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TRADING VOLATILITY

AS AN ASSET CLASS

Emanuel Derman
Columbia University

emanuel@ederman.com
www.ederman.com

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June 10, 2003
Summary
Volatility is a useful trading hedge against all kinds of disasters. How
can you trade it?
Calls and puts don’t quite do it. Though calls and puts are sensitive to
volatility, they are not sensitive only to volatility.
How can you do better?

1. WHY TRADE VOLATILITY?

2. VOLATILITY TRADING WITH OPTIONS: THE VALUE OF CURVATURE

3. OPTIONS TRADING: WHAT CAN GO WRONG

4. THE VOLATILITY SMILE VIOLATES BLACK-SCHOLES

5. WHAT CAUSES THE SMILE?

6. IS THE SMILE FAIR?

7. TRADING & PRICING VOLATILITY USING VOLATILITY SWAPS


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I

WHY TRADE
VOLATILITY?
WHY TRADE VOLATILITY?

Volatility is the simplest measure of a stock’s riskiness or uncertainty.


Different types: realized volatility, implied volatility, local volatility...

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Realized Volatility
The realized daily volatility σd of an equity index Si over a period of N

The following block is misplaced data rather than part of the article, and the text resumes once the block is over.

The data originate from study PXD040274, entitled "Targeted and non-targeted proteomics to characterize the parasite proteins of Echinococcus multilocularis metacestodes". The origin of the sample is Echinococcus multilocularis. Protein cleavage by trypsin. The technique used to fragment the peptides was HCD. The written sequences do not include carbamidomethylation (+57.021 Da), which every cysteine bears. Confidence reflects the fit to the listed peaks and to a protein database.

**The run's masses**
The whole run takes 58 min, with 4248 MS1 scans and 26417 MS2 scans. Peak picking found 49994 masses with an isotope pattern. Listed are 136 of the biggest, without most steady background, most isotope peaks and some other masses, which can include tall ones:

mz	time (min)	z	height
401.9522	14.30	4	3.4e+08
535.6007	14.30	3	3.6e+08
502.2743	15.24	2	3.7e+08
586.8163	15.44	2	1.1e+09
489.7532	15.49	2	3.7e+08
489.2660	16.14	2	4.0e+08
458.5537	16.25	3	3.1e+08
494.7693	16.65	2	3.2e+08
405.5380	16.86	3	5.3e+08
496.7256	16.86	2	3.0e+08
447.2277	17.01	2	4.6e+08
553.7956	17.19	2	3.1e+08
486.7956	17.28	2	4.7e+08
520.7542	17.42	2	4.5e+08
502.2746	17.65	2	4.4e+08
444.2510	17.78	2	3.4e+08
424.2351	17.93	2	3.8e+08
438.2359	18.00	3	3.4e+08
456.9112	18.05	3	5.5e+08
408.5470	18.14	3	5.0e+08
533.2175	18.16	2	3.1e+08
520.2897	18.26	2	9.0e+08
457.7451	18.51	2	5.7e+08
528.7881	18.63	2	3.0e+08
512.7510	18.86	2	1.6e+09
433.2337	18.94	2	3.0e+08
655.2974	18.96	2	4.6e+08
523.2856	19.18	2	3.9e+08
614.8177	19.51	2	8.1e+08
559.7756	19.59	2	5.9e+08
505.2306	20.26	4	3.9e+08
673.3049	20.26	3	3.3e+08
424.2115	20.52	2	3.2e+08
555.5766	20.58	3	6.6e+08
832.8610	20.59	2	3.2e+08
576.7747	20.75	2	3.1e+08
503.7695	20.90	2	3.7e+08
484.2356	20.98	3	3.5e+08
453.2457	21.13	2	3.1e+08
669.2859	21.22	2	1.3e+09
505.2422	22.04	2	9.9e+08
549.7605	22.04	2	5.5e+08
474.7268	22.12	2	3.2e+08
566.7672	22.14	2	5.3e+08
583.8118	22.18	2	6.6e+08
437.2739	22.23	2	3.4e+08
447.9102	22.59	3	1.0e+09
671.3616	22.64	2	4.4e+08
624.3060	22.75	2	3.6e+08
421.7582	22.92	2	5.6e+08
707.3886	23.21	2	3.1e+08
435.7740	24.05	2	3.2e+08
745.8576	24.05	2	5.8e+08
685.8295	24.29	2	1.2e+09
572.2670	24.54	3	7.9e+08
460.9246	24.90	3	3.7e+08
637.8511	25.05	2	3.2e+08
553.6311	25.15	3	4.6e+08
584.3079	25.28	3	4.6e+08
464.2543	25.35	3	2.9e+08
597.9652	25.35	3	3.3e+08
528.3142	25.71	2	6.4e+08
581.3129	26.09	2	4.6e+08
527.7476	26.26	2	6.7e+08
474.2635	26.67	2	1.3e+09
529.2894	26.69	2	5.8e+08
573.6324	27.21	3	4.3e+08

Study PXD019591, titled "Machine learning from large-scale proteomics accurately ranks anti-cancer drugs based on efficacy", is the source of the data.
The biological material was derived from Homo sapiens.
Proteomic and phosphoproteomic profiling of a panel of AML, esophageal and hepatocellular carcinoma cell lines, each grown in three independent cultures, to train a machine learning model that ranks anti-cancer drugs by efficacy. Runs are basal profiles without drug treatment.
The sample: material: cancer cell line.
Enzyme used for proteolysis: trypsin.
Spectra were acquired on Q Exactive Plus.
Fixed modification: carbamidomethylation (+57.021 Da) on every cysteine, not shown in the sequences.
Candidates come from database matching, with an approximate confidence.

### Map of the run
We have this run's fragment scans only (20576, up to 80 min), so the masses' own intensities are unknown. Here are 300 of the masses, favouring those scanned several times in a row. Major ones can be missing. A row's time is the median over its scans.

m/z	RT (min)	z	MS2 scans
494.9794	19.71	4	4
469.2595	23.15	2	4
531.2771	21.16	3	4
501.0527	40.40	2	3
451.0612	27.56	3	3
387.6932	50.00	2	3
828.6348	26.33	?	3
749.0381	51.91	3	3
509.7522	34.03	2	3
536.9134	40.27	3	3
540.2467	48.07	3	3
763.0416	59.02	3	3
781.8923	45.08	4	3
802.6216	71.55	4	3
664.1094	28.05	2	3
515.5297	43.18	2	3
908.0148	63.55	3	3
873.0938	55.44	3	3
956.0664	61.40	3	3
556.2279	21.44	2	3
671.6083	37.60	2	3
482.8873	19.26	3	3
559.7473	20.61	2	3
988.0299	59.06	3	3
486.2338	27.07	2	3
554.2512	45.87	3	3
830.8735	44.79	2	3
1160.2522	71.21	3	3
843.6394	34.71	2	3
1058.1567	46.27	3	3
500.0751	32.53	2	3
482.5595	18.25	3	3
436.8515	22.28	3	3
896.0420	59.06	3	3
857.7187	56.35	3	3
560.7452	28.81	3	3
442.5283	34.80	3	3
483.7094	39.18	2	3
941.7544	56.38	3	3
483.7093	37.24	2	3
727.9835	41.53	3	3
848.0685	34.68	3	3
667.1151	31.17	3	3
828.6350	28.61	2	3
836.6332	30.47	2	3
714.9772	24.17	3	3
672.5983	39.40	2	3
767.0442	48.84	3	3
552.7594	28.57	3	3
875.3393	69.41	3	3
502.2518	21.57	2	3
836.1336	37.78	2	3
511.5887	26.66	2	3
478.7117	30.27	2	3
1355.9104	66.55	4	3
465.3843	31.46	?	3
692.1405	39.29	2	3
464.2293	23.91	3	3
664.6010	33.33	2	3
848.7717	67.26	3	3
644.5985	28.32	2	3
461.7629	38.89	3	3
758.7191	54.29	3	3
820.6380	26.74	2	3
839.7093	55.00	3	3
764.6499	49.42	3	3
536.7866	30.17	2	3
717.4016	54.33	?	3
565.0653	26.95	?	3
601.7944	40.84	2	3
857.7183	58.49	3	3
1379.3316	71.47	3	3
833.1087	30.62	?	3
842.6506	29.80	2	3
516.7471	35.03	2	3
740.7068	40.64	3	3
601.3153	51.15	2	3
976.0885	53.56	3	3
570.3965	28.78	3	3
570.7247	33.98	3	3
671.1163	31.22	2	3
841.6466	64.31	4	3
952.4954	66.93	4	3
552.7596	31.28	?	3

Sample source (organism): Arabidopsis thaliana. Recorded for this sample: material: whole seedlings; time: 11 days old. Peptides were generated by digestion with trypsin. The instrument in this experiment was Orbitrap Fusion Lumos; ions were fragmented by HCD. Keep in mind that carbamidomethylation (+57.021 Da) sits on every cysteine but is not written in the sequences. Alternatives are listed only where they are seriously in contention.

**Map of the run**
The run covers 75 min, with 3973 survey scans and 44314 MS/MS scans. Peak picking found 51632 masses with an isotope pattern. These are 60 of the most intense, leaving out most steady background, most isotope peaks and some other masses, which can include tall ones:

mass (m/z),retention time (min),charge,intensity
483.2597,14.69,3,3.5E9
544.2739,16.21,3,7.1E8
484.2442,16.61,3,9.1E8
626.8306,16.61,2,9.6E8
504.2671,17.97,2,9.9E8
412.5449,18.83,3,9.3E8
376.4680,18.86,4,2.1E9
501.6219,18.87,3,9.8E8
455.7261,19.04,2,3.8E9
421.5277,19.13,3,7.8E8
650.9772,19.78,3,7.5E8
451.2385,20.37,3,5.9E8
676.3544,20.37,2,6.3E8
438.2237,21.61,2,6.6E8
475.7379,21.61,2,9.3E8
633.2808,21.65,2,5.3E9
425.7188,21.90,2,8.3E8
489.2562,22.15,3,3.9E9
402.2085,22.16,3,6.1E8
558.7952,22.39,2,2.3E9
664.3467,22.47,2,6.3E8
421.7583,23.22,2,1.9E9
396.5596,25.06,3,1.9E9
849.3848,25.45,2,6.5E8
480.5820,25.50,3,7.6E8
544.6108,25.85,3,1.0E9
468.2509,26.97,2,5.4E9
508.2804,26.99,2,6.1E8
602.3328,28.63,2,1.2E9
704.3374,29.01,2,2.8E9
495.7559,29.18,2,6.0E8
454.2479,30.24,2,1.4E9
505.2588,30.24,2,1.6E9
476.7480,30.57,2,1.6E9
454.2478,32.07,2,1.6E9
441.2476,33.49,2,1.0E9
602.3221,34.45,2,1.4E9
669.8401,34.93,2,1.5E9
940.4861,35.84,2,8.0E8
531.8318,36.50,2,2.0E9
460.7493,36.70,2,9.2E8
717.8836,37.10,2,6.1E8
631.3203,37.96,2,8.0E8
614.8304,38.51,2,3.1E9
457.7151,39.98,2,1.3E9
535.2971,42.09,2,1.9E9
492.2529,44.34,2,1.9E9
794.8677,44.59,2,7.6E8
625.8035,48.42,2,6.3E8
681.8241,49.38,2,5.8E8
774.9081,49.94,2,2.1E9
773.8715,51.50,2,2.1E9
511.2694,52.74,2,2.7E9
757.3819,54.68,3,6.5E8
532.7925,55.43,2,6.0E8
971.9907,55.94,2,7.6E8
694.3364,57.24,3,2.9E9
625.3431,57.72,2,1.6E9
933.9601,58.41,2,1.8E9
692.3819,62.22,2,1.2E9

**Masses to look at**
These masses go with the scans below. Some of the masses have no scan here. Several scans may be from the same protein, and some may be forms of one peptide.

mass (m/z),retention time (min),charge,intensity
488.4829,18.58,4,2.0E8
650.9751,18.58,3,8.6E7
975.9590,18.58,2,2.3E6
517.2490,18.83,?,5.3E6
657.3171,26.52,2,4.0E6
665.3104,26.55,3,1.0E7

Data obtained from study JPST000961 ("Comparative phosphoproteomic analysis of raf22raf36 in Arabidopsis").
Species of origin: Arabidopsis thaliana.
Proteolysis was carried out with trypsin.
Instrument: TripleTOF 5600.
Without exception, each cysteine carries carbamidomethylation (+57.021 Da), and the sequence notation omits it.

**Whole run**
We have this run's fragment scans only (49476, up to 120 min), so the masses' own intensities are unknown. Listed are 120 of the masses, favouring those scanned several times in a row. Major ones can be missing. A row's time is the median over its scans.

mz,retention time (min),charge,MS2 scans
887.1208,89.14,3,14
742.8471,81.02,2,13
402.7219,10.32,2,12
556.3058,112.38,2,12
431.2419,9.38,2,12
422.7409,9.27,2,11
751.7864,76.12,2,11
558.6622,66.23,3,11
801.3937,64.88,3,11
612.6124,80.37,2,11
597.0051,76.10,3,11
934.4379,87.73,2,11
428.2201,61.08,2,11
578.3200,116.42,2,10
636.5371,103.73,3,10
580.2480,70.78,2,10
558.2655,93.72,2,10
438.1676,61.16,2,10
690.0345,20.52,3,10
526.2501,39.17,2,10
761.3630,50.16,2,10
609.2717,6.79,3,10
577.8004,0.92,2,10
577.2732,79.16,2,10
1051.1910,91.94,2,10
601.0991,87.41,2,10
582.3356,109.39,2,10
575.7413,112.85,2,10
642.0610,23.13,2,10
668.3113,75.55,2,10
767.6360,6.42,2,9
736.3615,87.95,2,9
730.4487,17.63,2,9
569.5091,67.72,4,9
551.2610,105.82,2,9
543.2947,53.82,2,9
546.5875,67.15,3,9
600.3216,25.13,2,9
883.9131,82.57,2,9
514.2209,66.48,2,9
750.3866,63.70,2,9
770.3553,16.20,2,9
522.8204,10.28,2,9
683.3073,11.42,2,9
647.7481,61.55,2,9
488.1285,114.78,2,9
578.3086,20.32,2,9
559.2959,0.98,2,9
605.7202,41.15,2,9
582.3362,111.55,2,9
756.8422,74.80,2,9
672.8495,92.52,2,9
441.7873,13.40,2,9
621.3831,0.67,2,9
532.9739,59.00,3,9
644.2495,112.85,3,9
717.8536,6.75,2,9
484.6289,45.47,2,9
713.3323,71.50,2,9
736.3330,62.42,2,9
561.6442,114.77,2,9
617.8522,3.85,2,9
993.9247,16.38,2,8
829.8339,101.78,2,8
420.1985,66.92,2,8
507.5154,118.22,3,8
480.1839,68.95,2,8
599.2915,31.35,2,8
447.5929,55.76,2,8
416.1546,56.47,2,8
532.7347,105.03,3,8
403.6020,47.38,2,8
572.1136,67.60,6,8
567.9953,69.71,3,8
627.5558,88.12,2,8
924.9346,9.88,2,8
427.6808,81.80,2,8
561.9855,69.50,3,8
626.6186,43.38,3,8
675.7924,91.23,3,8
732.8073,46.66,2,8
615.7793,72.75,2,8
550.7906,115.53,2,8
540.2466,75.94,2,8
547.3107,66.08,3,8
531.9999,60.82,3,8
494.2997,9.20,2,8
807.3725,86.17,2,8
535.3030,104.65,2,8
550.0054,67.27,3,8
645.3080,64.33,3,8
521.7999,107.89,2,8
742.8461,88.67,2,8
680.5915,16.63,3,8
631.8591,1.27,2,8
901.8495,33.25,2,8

days is the square root of the variance of the daily returns ri:
∆S i 2 2 1 2
∑ ∑
1
r i ≈ -------- σd = ---- ( r i ) –  ---- r i
Si N N 
i i

WHY TRADE Stock returns are roughly random and


VOLATILITY? normal; variance grows ~ return time. ∆S ≈ σS ∆t

σ annual ∼ 16 × σ daily

Similarly for currencies, commodities, interest rates, volatility itself,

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Implied Volatility
Black-Scholes: the fair price of a stock option depends on its future
realized volatility.
C BS = C ( S, K, t, T, r, σ )

Black-Scholes is both a model and a quoting mechanism for options


prices.
I Implied volatility Σ is the value of the volatility σ you have to insert
into the Black-Scholes formula to make it match the market price of
WHY TRADE an option.
VOLATILITY?
You can think of it as the market’s expectation of future realized
volatility, plus a spread.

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Bonds and Options /Yields and Volatilities

Bonds Options
Interest rates are the parameters Volatilities are the parameters
people use to quote bond people use to quote options
prices. prices
Realized daily interest rates: Realized daily volatility: